Why Narendra Modi?

Why Narendra Modi?

By throwing their weight behind the Guajarat chief minister Narendra Modi and vehemently claiming that the Supreme Court order to refer back the Zakia Jafri petition seeking to include Modi as an accused in the 2002 Gujarat riots to the trial court has absolved him, the main opposition Bharatiya Janata Party may has tried to get rid of the blot on its face. The BJP has, however, risked alienating potential coalition partners– most of whom are uncomfortable with Modi as a prime ministerial candidate – and the support of the minorities, a crucial factor in many states.

But it has reasons to do so.

The apex court’s ruling and the BJP’s knee-jerk reaction to it has proved one point – Narendra Modi is unquestionably the strongest figure in the party. Right from veteran leader L.K. Advani, party’s prime ministerial candidate in 2009 general elections to almost all the key leaders in the party took no time to come out before the television cameras to declare how a “misinformation propaganda" had maligned the party’s star chief minister and how he had been by the court. In her tweet, Sushma Swaraj used the same agnipareeksha simile she used to praise Advani’s acquittal in hawala scam to acknowledge the court order. The BJP leaders have conveniently hidden the fact that it is not the end of the legal battle for Modi. The apex court has suggested the trial court to consider the various reports including those prepared by the Special Investigation Team – which only means the process will take longer time to prove whether the party’s stance could be vindicated.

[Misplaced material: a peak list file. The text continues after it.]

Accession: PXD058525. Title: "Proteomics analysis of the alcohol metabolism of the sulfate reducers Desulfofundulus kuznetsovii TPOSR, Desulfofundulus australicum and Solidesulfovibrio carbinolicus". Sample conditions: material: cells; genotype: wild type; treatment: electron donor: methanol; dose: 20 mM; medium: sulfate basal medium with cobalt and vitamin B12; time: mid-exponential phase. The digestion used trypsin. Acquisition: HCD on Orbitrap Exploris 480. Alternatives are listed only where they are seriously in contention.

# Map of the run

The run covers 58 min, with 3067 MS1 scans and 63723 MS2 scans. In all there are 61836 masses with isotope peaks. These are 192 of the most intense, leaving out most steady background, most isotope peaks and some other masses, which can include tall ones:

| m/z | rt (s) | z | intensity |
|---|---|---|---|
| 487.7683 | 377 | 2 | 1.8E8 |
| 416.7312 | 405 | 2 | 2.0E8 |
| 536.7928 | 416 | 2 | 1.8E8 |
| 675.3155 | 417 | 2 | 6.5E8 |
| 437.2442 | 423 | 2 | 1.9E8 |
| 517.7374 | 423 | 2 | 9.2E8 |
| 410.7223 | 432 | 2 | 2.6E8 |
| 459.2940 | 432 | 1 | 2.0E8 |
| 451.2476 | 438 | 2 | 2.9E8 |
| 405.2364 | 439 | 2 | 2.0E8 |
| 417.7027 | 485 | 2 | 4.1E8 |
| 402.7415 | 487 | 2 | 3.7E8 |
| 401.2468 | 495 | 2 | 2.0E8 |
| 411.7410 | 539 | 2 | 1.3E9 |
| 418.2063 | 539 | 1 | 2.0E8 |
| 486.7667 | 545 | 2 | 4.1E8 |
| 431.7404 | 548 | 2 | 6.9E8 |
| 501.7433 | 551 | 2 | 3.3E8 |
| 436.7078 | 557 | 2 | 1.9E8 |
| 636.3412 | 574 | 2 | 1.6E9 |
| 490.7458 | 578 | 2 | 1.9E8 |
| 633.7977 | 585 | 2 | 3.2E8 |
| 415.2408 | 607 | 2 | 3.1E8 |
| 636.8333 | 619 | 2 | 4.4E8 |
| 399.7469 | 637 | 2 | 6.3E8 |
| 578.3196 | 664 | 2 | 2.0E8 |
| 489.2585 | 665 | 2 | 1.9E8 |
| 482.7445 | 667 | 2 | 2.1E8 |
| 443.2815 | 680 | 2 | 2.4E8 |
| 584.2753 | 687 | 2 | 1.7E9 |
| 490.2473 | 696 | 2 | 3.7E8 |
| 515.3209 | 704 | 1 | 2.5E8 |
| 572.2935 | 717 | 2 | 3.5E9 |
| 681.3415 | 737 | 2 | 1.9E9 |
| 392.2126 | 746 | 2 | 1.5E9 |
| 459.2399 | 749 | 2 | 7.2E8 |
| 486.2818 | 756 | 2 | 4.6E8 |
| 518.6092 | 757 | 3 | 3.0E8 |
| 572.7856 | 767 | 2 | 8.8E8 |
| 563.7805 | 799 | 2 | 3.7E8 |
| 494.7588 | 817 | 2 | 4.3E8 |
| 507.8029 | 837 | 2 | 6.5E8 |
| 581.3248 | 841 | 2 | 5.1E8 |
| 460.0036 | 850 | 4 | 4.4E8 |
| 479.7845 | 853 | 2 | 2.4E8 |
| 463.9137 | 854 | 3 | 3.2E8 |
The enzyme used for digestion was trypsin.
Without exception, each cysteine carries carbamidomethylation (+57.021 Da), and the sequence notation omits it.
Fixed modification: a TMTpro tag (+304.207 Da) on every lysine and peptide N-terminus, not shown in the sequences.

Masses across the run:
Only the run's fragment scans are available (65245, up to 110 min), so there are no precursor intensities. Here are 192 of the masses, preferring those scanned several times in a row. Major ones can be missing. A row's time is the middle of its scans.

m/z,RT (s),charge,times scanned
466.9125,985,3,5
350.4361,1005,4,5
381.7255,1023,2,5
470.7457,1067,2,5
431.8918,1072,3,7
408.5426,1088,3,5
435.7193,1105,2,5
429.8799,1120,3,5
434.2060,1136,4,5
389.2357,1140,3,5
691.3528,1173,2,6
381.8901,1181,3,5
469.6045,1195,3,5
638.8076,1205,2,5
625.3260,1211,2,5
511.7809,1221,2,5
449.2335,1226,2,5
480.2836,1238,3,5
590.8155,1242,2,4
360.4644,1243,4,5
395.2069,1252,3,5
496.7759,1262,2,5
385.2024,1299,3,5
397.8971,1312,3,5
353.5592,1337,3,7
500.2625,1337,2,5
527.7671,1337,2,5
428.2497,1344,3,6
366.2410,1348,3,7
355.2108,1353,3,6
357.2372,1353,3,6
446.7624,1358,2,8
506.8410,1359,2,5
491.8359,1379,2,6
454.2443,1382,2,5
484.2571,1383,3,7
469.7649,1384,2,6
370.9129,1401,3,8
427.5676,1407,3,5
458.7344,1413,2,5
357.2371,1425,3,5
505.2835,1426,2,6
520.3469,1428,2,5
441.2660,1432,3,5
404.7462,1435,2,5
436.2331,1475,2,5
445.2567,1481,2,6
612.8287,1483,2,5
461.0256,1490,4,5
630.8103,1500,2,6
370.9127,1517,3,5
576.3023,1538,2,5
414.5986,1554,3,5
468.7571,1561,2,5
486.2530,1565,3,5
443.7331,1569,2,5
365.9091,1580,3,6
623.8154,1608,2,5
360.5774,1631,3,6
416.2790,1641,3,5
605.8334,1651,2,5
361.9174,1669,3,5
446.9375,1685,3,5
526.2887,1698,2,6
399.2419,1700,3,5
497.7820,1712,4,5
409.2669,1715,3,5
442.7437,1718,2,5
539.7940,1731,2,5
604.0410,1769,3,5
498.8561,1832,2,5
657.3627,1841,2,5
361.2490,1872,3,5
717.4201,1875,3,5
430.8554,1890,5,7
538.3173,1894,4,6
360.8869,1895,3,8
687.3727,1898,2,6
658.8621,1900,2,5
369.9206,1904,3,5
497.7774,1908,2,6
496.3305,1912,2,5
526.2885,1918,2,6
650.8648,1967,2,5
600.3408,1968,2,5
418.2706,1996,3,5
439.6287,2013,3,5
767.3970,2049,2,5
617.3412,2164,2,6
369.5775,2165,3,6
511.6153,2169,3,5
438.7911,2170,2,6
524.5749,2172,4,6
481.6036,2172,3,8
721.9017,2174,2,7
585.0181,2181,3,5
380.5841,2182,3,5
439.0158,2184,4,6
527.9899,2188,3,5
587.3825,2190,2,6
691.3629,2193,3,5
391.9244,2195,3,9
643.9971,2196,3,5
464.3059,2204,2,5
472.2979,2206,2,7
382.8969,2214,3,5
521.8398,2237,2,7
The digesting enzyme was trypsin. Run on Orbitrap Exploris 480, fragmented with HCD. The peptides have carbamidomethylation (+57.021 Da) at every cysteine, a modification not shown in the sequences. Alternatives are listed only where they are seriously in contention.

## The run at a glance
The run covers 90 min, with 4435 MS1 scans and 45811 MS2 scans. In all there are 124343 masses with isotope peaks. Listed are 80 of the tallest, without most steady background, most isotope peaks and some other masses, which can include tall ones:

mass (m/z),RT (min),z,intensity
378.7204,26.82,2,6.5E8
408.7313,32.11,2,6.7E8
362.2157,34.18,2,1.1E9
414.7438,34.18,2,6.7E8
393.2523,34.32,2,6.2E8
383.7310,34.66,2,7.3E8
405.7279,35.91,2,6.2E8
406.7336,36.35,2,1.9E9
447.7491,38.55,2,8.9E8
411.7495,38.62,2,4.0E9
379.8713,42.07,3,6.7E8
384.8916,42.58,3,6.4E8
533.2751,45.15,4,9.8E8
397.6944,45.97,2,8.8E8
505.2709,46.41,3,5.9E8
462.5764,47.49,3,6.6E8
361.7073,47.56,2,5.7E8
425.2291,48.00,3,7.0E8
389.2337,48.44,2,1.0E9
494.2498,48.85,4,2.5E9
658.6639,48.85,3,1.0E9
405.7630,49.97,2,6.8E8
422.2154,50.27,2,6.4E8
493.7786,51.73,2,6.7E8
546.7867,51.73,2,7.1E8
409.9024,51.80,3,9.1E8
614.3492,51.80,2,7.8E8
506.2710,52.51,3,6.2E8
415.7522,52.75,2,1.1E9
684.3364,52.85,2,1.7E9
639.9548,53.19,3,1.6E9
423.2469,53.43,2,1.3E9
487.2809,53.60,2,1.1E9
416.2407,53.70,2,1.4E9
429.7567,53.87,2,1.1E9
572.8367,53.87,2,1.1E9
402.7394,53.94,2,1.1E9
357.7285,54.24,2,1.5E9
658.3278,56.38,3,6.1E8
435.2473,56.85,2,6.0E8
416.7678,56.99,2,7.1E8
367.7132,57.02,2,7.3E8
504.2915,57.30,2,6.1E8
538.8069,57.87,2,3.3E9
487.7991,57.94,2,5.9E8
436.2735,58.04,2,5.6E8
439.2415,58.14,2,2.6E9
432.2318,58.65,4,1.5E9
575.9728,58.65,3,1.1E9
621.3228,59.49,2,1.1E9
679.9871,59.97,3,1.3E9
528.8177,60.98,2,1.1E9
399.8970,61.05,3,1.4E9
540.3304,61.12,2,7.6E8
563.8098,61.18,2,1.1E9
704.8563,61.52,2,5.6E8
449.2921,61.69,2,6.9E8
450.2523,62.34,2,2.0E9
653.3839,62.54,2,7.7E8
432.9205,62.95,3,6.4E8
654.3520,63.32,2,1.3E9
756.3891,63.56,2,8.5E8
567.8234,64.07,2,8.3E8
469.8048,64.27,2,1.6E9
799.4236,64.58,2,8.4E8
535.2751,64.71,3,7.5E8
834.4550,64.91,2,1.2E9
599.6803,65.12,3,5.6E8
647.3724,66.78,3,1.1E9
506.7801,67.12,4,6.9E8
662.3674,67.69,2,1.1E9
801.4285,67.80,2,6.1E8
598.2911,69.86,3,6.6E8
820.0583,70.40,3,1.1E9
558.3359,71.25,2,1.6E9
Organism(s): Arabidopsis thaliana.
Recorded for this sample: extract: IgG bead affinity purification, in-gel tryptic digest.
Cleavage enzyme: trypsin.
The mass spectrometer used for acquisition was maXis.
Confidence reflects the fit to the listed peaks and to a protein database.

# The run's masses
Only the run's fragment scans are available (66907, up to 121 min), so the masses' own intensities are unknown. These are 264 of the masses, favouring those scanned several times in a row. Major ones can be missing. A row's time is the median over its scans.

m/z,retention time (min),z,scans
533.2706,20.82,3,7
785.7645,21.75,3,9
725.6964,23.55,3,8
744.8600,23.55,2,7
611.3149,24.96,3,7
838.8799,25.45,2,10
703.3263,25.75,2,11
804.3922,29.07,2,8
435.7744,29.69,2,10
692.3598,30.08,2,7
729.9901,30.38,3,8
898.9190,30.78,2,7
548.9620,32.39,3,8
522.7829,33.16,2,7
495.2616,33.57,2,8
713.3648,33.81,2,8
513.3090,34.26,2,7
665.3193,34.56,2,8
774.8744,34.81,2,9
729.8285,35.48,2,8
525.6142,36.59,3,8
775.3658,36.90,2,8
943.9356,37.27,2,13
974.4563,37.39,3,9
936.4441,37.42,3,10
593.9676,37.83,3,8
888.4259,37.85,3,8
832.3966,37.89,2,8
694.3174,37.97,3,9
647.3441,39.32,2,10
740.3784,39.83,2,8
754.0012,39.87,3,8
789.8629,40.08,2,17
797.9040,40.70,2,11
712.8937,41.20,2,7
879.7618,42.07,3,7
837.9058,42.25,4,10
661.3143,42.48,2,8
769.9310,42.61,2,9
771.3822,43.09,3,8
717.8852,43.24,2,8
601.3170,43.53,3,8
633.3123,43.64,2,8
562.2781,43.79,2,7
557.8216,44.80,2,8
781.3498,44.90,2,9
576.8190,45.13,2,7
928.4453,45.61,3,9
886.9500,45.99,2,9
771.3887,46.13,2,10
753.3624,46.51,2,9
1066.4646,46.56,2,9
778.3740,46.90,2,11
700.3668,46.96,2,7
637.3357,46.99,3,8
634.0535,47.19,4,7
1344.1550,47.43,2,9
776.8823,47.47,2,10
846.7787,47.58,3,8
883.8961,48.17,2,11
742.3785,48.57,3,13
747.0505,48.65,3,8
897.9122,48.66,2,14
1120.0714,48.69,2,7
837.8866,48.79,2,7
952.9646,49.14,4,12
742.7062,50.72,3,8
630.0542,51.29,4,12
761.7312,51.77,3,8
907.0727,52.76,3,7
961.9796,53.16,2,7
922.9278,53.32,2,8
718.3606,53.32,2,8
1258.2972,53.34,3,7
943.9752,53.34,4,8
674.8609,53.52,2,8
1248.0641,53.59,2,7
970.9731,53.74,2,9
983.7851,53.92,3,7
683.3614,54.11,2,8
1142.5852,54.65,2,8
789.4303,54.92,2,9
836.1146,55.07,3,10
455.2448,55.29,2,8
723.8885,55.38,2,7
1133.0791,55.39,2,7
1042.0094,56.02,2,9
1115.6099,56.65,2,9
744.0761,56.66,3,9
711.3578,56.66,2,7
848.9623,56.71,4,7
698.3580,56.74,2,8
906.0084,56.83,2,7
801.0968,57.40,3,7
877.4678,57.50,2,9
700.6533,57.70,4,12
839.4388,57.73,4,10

But there was no other option for the BJP.

First of all it badly needs a national momentum to come out of the so-called hibernation it has been in terms of political activity. The anti-corruption campaign, on which the party was hoping to cash in on but could not be pushed due to its internal strife has been hijacked by Anna Hazare and group. When it comes to corruption and black money - two issues that have captured the imagination of middle class in their anger against politicians, the BJP has no claims of a clean slate. Two out of its seven chief ministers – Ramesh Pokhriyal Nishank in Uttarakhand and B.S. Yeddyurappa in Karnataka - were forced to quit in less than two months on allegations of graft and the party leaders continue to evade questions over the measures its government had taken to bring back the illegal money stashed in foreign banks to the country during the six years it was in power from 1998 to 2004. Whether Advani’s attempts to embark on a "rathyatra" to reclaim the corruption agenda from the self proclaimed civil society groups would yield results is yet to be seen.

It also desperately needs to project a person that can command national appeal.

It realized that the 83-year-old Advani, Lok Sabha leader Sushma Swaraj or Rajya Sabha leader Arun Jaitley cannot be the face of the party mainly due to internal rifts. It feels Modi is the only leader from its rank who could claim the national stature as a leader capable of combining development with governance – a plank on which its chief ministers have been winning the elections in states. Bringing Modi on to the national stage is more acceptable to the party than accepting Bihar chief minister Nitish Kumar as its prime ministerial candidate. So the party virtually has no other option but to latch on to anything that would erase the blot on Modi.